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Vitamin B6 intake and the risk of incident kidney stones.
Urolithiasis 2018; 46(3):265-270U

Abstract

Higher vitamin B6 intake might reduce urinary excretion of oxalate, one of the major determinants of risk for calcium oxalate kidney stones. Previous studies investigating the association between intake of vitamin B6 and risk of stones found conflicting results. We sought to investigate the association in three large prospective cohorts. We prospectively examined the association in the Health Professionals Follow-up Study (HPFS; n = 42,919 men), Nurses' Health Study I (NHS I; n = 60,003 older women), and Nurses' Health Study II (NHS II; n = 90,629 younger women). Hazard ratios (HRs) and 95% confidence intervals (CIs) for incident stones across categories of total vitamin B6 intake (<3.0, 3.0-4.9, 5.0-9.9, 10.0-39.9, ≥40.0 mg/day) were generated with Cox proportional hazards regression models adjusted for potential confounders. During 3,316,846 person-years of follow-up, 6576 incident kidney stones were confirmed. In univariate and multivariate analyses, there was no association between intake of vitamin B6 and incident stones. The HR for stones in the highest category compared with the lowest was 1.05 (95% CI 0.85, 1.30; p value for trend = 0.61) for HPFS, 0.95 (95% CI 0.76, 1.18; p value for trend = 0.42) for NHS I, and 1.06 (95% CI 0.91, 1.24; p value for trend = 0.34) for NHS II. The pooled adjusted HR for the highest category compared with the lowest was 1.03 (95% CI 0.92, 1.15; p value for trend = 0.60). Intake of vitamin B6 is not associated with risk of incident kidney stones.

Authors+Show Affiliations

Division of Nephrology, Fondazione Policlinico Universitario A. Gemelli, Catholic University of the Sacred Heart, 00168, Rome, Italy. pietromanuel.ferraro@unicatt.it.Channing Division of Network Medicine, Department of Medicine, Brigham and Women's Hospital, Harvard Medical School, Boston, USA. Division of Nephrology and Transplantation, Maine Medical Center, Portland, USA.Division of Nephrology, Fondazione Policlinico Universitario A. Gemelli, Catholic University of the Sacred Heart, 00168, Rome, Italy.Channing Division of Network Medicine, Department of Medicine, Brigham and Women's Hospital, Harvard Medical School, Boston, USA. Renal Division, Department of Medicine, Brigham and Women's Hospital, Harvard Medical School, Boston, USA.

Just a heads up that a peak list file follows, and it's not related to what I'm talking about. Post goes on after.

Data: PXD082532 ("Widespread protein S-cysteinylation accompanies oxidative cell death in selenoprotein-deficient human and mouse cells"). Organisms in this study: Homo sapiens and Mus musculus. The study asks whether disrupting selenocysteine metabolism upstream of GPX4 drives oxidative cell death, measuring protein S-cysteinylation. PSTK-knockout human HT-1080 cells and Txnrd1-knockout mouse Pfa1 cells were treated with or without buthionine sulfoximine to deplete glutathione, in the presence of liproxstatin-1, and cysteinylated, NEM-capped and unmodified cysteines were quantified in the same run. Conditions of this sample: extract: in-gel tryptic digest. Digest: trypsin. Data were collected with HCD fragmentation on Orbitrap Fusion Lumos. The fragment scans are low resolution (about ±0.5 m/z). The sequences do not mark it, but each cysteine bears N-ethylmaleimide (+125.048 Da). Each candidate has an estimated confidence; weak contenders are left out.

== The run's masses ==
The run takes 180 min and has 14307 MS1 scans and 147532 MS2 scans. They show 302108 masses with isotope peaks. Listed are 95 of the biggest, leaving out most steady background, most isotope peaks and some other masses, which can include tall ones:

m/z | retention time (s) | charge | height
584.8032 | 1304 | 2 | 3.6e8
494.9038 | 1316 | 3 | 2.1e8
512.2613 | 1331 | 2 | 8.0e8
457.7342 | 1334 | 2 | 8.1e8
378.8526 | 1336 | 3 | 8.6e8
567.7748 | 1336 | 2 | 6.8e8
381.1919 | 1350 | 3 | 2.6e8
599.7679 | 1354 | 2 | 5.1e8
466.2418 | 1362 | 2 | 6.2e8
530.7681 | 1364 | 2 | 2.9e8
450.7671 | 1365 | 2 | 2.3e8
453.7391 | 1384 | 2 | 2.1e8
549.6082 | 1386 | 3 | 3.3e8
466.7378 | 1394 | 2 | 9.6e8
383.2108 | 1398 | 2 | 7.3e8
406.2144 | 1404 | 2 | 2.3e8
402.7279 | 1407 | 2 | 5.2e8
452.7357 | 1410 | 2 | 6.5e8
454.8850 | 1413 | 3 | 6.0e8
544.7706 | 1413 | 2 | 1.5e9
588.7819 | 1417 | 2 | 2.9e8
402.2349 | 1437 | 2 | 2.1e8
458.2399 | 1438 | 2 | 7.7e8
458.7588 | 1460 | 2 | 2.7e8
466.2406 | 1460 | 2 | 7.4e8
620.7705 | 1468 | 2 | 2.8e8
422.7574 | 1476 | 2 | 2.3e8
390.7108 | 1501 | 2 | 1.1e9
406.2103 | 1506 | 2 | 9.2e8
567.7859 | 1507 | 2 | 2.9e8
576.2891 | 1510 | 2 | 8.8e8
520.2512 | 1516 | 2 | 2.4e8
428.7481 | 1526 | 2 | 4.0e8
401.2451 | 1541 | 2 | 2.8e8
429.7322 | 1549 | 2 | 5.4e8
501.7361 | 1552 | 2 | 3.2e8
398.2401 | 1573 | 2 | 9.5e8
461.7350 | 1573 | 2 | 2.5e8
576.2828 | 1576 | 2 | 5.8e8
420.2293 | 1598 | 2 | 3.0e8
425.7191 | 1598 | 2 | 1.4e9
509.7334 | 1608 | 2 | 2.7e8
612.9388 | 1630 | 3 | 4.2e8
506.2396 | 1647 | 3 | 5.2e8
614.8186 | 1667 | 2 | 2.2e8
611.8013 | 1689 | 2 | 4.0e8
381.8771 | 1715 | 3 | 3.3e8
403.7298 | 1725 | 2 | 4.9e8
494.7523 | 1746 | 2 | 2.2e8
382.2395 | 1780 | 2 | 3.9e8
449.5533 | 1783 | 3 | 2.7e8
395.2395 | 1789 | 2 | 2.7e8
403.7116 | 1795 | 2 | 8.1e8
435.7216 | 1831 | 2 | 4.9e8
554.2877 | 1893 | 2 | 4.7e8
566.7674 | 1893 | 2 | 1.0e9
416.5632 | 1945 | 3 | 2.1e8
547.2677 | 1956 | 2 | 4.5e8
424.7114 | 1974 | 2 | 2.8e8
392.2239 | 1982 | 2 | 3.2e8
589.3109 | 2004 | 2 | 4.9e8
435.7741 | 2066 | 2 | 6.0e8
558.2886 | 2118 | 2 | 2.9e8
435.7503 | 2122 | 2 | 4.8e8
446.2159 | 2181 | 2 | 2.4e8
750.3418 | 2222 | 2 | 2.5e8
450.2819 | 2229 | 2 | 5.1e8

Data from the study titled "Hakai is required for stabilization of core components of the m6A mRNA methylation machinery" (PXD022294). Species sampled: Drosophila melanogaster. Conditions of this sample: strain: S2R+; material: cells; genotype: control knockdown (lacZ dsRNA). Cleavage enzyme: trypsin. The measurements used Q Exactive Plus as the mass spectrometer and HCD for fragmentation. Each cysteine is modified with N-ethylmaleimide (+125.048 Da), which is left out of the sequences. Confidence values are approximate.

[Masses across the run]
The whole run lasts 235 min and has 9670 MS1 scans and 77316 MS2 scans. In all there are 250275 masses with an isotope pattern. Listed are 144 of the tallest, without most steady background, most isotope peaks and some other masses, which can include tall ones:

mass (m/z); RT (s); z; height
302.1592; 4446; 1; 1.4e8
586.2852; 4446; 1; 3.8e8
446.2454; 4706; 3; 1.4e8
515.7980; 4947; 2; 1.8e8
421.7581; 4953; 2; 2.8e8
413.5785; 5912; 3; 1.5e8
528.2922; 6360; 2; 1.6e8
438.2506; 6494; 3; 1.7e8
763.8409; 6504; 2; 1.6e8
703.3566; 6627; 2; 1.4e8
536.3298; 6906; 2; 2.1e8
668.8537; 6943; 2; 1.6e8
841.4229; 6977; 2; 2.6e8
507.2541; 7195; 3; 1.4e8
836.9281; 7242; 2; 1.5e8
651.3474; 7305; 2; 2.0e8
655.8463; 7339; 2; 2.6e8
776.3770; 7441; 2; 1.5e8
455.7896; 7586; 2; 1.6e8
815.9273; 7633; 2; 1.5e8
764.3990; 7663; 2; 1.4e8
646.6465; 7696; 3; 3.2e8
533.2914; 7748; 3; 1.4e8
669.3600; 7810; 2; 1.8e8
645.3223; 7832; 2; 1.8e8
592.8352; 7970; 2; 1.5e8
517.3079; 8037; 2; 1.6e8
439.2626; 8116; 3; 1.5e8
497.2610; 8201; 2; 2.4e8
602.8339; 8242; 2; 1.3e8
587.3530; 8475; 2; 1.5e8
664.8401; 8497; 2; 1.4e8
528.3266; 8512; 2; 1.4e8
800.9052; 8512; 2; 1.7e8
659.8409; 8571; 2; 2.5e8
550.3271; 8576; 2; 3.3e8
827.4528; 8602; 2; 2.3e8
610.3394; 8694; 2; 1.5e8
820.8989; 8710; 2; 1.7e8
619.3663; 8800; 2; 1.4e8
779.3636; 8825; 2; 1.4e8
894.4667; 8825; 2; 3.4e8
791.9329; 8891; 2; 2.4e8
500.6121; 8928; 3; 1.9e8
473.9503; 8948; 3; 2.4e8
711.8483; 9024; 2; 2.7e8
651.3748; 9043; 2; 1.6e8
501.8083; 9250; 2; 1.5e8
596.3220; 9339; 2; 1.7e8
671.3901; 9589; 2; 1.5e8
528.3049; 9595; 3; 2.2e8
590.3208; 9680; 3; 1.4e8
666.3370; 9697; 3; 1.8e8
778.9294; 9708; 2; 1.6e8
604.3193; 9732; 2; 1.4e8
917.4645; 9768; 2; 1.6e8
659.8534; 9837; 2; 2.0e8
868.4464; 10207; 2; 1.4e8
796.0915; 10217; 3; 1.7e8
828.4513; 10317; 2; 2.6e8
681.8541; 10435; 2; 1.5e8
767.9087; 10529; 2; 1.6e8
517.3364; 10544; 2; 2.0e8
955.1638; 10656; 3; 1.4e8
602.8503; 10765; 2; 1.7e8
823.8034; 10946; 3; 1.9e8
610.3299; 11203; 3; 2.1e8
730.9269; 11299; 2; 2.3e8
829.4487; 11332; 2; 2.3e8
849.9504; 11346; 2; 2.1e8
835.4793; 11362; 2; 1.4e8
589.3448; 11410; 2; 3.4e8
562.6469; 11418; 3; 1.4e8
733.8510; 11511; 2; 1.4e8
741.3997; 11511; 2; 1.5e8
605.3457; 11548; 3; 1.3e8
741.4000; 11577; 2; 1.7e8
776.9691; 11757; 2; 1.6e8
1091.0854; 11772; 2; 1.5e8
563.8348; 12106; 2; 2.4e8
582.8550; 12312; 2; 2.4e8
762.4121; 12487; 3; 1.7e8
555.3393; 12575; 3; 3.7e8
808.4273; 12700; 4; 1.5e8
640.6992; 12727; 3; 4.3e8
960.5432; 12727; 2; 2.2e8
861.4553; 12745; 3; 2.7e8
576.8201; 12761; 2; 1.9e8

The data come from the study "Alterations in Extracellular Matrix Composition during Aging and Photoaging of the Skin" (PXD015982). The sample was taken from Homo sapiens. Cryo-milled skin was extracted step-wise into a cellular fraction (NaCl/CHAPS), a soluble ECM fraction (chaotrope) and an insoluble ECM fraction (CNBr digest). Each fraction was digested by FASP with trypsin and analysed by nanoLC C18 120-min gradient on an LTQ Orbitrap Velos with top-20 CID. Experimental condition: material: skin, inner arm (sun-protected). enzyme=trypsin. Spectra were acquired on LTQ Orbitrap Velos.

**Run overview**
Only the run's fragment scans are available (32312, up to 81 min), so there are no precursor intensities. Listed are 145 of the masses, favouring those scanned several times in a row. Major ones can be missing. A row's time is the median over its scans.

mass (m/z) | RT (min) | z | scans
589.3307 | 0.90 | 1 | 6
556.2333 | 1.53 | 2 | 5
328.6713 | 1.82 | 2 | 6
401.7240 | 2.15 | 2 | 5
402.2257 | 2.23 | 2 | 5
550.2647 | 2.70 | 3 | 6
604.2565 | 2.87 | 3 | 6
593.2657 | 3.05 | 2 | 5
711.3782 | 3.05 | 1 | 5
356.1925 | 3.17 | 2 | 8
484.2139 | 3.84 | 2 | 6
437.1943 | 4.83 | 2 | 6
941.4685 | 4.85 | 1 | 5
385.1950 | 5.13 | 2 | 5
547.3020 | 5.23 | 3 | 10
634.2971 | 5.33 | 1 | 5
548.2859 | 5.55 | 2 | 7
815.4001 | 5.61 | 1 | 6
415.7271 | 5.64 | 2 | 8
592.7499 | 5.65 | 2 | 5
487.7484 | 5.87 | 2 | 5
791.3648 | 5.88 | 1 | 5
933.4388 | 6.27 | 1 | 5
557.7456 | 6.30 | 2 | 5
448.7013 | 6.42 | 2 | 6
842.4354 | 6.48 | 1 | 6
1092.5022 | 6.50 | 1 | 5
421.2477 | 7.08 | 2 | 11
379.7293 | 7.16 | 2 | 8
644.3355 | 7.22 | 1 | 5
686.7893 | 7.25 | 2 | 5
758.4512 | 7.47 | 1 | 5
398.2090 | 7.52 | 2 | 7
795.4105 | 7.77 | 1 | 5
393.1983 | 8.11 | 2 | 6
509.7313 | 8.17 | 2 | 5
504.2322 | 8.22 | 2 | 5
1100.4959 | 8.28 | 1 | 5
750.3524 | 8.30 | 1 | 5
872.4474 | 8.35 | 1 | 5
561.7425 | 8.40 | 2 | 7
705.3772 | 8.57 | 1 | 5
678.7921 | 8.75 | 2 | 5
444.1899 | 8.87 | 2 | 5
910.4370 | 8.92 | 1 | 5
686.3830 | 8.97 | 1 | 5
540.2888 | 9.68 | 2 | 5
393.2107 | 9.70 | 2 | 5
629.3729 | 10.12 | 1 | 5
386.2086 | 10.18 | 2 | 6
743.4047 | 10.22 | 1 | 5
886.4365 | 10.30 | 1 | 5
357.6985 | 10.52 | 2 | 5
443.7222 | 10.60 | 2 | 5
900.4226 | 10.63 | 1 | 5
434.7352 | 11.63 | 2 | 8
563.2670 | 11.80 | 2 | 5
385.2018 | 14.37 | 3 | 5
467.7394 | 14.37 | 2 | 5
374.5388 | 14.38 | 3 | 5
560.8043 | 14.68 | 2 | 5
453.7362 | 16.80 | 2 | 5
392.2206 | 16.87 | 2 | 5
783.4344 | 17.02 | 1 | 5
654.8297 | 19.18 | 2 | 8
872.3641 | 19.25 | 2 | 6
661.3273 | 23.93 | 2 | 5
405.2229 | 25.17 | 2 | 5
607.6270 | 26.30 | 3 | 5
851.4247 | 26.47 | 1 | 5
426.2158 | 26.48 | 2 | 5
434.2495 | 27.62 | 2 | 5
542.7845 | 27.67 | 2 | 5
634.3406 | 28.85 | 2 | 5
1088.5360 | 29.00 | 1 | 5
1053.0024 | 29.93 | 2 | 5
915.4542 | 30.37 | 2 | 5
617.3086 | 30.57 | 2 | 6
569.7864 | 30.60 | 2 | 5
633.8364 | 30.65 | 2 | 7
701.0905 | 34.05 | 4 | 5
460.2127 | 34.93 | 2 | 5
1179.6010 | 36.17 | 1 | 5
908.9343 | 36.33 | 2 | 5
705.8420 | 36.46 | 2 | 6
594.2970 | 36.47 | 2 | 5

Pub Type(s)

Journal Article

Language

eng

PubMed ID

28674784

Citation

Ferraro, Pietro Manuel, et al. "Vitamin B6 Intake and the Risk of Incident Kidney Stones." Urolithiasis, vol. 46, no. 3, 2018, pp. 265-270.
Ferraro PM, Taylor EN, Gambaro G, et al. Vitamin B6 intake and the risk of incident kidney stones. Urolithiasis. 2018;46(3):265-270.
Ferraro, P. M., Taylor, E. N., Gambaro, G., & Curhan, G. C. (2018). Vitamin B6 intake and the risk of incident kidney stones. Urolithiasis, 46(3), pp. 265-270. doi:10.1007/s00240-017-0999-5.
Ferraro PM, et al. Vitamin B6 Intake and the Risk of Incident Kidney Stones. Urolithiasis. 2018;46(3):265-270. PubMed PMID: 28674784.
* Article titles in AMA citation format should be in sentence-case
TY - JOUR T1 - Vitamin B6 intake and the risk of incident kidney stones. AU - Ferraro,Pietro Manuel, AU - Taylor,Eric N, AU - Gambaro,Giovanni, AU - Curhan,Gary C, Y1 - 2017/07/03/ PY - 2017/01/30/received PY - 2017/06/27/accepted PY - 2017/7/5/pubmed PY - 2018/10/12/medline PY - 2017/7/5/entrez KW - Cohort studies KW - Nutrition KW - Urolithiasis KW - Vitamin B6 SP - 265 EP - 270 JF - Urolithiasis JO - Urolithiasis VL - 46 IS - 3 N2 - Higher vitamin B6 intake might reduce urinary excretion of oxalate, one of the major determinants of risk for calcium oxalate kidney stones. Previous studies investigating the association between intake of vitamin B6 and risk of stones found conflicting results. We sought to investigate the association in three large prospective cohorts. We prospectively examined the association in the Health Professionals Follow-up Study (HPFS; n = 42,919 men), Nurses' Health Study I (NHS I; n = 60,003 older women), and Nurses' Health Study II (NHS II; n = 90,629 younger women). Hazard ratios (HRs) and 95% confidence intervals (CIs) for incident stones across categories of total vitamin B6 intake (<3.0, 3.0-4.9, 5.0-9.9, 10.0-39.9, ≥40.0 mg/day) were generated with Cox proportional hazards regression models adjusted for potential confounders. During 3,316,846 person-years of follow-up, 6576 incident kidney stones were confirmed. In univariate and multivariate analyses, there was no association between intake of vitamin B6 and incident stones. The HR for stones in the highest category compared with the lowest was 1.05 (95% CI 0.85, 1.30; p value for trend = 0.61) for HPFS, 0.95 (95% CI 0.76, 1.18; p value for trend = 0.42) for NHS I, and 1.06 (95% CI 0.91, 1.24; p value for trend = 0.34) for NHS II. The pooled adjusted HR for the highest category compared with the lowest was 1.03 (95% CI 0.92, 1.15; p value for trend = 0.60). Intake of vitamin B6 is not associated with risk of incident kidney stones. SN - 2194-7236 UR - https://www.unboundmedicine.com/medline/citation/28674784/Vitamin_B6_intake_and_the_risk_of_incident_kidney_stones_ L2 - https://dx.doi.org/10.1007/s00240-017-0999-5 DB - PRIME DP - Unbound Medicine ER -